October 13, 2017

From the Editor Emeritus / John F. Fink

The Sexual Revolution of the 1960s changed American society

John F. FinkThe 1960s were among the most tumultuous years in American history, in many ways. For Catholics, they were the years of the papacy of Pope St. John XXIII and the Second Vatican Council. A year ago at this time, I devoted eight columns to that council. Today, I’ll write about something else important that was happening during those years that affected Catholics then and has continued to do so up to the present.

It’s been called both the Sexual Revolution and Sexual Liberation. It was an amazing shift in attitudes toward women’s sexuality that was part of the feminist movement that insisted that women should have the same sexual freedoms that men enjoyed.

That “freedom” was not deemed possible because of women’s fear of pregnancy. But in 1960, the first birth control pill, developed by Drs. John Rock and Gregory Pincus, went on the market. Within five years, 6 million women were using it so they could have sex anytime they wanted without fear of pregnancy, as men could do. This was true for both married and single women.

The development of the Pill came at the same time as feminist literature promoted the revolution. Helen Gurley Brown’s book Sex and the Single Girl was published in 1962, and she went on to transform Cosmopolitan into a manual for career women. Betty Friedan’s The Feminine Mystique came out in 1963.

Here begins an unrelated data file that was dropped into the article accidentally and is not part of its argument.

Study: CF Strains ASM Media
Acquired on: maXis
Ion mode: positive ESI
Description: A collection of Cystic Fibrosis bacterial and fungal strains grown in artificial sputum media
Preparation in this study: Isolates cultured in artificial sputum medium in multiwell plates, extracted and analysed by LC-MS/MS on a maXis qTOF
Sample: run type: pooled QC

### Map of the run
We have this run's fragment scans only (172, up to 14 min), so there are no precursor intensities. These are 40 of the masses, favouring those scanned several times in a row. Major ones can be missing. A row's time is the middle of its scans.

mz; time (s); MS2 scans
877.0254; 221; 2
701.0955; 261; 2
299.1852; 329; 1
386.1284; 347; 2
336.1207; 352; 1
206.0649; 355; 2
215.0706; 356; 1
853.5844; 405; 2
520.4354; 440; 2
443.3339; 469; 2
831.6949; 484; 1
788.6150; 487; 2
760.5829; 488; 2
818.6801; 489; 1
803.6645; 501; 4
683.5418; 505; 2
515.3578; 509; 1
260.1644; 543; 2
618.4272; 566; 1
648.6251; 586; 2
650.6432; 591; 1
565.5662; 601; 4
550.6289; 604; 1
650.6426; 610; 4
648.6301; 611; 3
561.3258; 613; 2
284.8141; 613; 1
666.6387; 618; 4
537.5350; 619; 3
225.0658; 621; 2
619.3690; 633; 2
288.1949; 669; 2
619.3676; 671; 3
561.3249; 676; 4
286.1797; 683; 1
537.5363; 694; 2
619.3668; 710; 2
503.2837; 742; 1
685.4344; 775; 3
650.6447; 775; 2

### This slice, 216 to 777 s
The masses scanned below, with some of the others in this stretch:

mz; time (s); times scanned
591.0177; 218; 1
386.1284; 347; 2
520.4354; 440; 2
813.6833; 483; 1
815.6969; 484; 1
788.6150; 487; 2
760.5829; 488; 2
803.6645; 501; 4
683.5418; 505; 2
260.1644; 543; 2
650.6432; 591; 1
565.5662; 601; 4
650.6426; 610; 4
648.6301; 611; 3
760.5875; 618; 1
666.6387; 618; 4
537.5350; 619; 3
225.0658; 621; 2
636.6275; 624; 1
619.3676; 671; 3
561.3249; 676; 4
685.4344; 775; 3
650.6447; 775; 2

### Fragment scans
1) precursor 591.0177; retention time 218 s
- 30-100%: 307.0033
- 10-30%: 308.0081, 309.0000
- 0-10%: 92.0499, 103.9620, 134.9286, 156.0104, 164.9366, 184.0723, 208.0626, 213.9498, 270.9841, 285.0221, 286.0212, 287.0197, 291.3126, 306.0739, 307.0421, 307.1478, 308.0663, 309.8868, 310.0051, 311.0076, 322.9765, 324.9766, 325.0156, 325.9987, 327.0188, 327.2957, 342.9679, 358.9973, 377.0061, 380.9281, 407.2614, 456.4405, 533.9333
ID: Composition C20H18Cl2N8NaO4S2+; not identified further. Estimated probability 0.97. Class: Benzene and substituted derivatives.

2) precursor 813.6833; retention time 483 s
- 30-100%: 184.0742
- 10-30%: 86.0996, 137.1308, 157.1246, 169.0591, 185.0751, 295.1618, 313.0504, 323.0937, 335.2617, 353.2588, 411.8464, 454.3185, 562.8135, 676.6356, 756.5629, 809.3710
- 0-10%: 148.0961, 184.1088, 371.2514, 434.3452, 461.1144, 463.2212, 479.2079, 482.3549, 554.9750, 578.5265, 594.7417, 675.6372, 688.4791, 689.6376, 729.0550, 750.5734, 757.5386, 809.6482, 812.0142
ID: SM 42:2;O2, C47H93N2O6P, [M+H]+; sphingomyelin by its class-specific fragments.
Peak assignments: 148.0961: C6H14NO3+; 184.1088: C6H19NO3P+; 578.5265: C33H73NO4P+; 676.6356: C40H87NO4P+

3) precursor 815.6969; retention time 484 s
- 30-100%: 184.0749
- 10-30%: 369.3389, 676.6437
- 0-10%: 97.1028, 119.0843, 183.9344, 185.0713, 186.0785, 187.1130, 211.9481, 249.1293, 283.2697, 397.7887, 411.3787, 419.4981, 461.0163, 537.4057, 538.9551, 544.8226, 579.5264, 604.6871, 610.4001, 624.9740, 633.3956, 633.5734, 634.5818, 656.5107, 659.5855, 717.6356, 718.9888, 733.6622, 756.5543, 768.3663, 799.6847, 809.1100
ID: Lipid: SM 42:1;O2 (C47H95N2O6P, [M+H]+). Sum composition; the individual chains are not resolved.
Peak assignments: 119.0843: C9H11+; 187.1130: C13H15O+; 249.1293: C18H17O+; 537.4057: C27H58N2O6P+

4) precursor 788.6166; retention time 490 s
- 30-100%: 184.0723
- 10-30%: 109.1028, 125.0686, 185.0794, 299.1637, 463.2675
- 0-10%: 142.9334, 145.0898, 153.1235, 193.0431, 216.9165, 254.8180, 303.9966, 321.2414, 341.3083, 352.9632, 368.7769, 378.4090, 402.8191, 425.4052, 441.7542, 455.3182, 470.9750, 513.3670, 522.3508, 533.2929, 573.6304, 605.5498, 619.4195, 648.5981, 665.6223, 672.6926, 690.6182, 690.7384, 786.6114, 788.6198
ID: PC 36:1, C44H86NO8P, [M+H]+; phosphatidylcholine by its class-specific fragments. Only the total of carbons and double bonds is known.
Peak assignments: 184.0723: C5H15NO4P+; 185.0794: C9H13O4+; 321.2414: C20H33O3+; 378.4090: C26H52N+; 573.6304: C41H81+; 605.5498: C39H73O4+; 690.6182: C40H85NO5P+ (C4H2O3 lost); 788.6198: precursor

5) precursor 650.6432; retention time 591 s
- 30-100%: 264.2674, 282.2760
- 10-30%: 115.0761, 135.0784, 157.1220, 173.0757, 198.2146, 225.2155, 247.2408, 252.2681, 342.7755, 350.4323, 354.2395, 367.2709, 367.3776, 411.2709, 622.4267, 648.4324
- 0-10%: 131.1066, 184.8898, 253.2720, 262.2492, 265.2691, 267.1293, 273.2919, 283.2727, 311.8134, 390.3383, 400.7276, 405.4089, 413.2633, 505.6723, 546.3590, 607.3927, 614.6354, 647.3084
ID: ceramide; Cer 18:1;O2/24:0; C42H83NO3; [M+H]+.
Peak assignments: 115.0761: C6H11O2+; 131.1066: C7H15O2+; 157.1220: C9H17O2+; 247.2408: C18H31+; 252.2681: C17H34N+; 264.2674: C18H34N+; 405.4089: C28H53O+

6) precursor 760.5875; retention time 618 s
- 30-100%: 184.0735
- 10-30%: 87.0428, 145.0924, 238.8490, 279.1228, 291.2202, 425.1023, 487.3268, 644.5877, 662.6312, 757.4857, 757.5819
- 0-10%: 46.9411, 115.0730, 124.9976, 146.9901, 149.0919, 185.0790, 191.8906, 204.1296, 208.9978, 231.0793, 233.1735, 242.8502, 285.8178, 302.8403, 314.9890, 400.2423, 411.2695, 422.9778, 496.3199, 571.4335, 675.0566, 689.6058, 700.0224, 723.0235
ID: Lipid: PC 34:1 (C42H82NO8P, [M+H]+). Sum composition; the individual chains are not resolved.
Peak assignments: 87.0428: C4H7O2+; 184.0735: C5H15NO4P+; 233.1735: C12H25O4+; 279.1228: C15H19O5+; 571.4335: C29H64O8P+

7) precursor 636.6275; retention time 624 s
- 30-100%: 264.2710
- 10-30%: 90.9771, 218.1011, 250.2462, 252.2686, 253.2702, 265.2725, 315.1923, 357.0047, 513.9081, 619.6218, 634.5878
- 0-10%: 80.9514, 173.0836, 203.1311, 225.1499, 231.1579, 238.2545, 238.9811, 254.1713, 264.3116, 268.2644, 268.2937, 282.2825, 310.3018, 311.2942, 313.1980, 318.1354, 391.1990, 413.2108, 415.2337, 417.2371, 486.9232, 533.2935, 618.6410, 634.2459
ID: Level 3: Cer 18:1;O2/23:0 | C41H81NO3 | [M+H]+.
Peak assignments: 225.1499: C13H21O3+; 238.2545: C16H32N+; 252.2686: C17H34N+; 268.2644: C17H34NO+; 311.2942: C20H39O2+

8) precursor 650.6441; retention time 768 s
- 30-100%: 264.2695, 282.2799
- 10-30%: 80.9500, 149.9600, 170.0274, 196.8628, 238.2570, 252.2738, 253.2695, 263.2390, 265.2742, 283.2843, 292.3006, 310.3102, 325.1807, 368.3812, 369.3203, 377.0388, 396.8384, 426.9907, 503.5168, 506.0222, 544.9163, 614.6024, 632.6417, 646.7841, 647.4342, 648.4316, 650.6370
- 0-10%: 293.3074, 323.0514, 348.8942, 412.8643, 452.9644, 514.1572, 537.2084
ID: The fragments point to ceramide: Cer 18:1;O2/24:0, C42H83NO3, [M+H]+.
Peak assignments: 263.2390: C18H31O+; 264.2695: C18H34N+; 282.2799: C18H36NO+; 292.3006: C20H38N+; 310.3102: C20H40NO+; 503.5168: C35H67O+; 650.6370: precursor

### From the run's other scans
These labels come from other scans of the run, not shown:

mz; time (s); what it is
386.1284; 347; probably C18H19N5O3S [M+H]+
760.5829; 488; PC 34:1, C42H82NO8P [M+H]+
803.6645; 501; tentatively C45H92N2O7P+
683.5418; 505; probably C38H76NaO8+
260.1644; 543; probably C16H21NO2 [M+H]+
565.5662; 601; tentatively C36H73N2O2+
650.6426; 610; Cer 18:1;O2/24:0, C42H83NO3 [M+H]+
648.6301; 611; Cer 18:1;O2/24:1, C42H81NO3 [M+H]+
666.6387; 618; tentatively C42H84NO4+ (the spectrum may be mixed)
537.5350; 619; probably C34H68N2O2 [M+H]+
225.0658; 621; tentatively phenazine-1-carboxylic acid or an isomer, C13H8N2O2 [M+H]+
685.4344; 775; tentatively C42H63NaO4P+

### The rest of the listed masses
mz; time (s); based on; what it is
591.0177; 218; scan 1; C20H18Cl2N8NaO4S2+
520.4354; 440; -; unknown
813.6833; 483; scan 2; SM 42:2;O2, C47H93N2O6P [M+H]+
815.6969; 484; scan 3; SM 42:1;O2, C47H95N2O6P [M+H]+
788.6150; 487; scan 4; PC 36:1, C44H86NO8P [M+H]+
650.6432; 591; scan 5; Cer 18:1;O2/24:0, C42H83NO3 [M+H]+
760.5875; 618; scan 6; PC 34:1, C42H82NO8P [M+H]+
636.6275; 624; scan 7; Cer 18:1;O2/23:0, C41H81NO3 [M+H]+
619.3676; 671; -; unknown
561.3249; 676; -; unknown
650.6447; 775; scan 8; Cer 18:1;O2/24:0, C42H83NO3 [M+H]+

Suddenly, girls were encouraged to be aggressive in their relationships with men. Traditional sexual roles began to change.

But the Sexual Revolution wasn’t only about attitudes toward women’s sexuality. Our whole culture changed, brought about in large order by movies and books. Movies that once would have been condemned because of their sexual content became accepted.

Alfred Kinsey’s books Sexual Behavior in the Human Male and Sexual Behavior in the Human Female actually were published before the 1960s, but they paved the way for Masters and Johnson’s Human Sexual Response in 1966. These books revealed the sexual practices of young Americans that had become acceptable in our society. Hugh Hefner’s Playboy magazine became ever more explicit, prompting even racier periodicals.

This Sexual Revolution, which began in the 1960s, changed American society. Its effects continue to this day. Until the 1960s, almost all Americans considered premarital sex as sinful, but by the end of the 1960s, 75 percent of Americans polled thought it was OK.

Since it was deemed permissible for unmarried couples to have sex, the age of first marriages increased. Between 1960 and 1976, the number of unmarried Americans aged 20 to 24 more than doubled. More and more couples decided not to get married at all. Cohabitation, which formerly was nearly unheard of, became common.

The Sexual Revolution has obviously posed problems for the Catholic Church because it continues to insist that sexual relations are permissible only in marriage. Regardless, some Catholic couples show that they’re influenced by American society’s norms.

Marriages in the Church continue to decline, and the Church has a dilemma about how to minister to cohabiting couples who are convinced that they are doing nothing wrong. †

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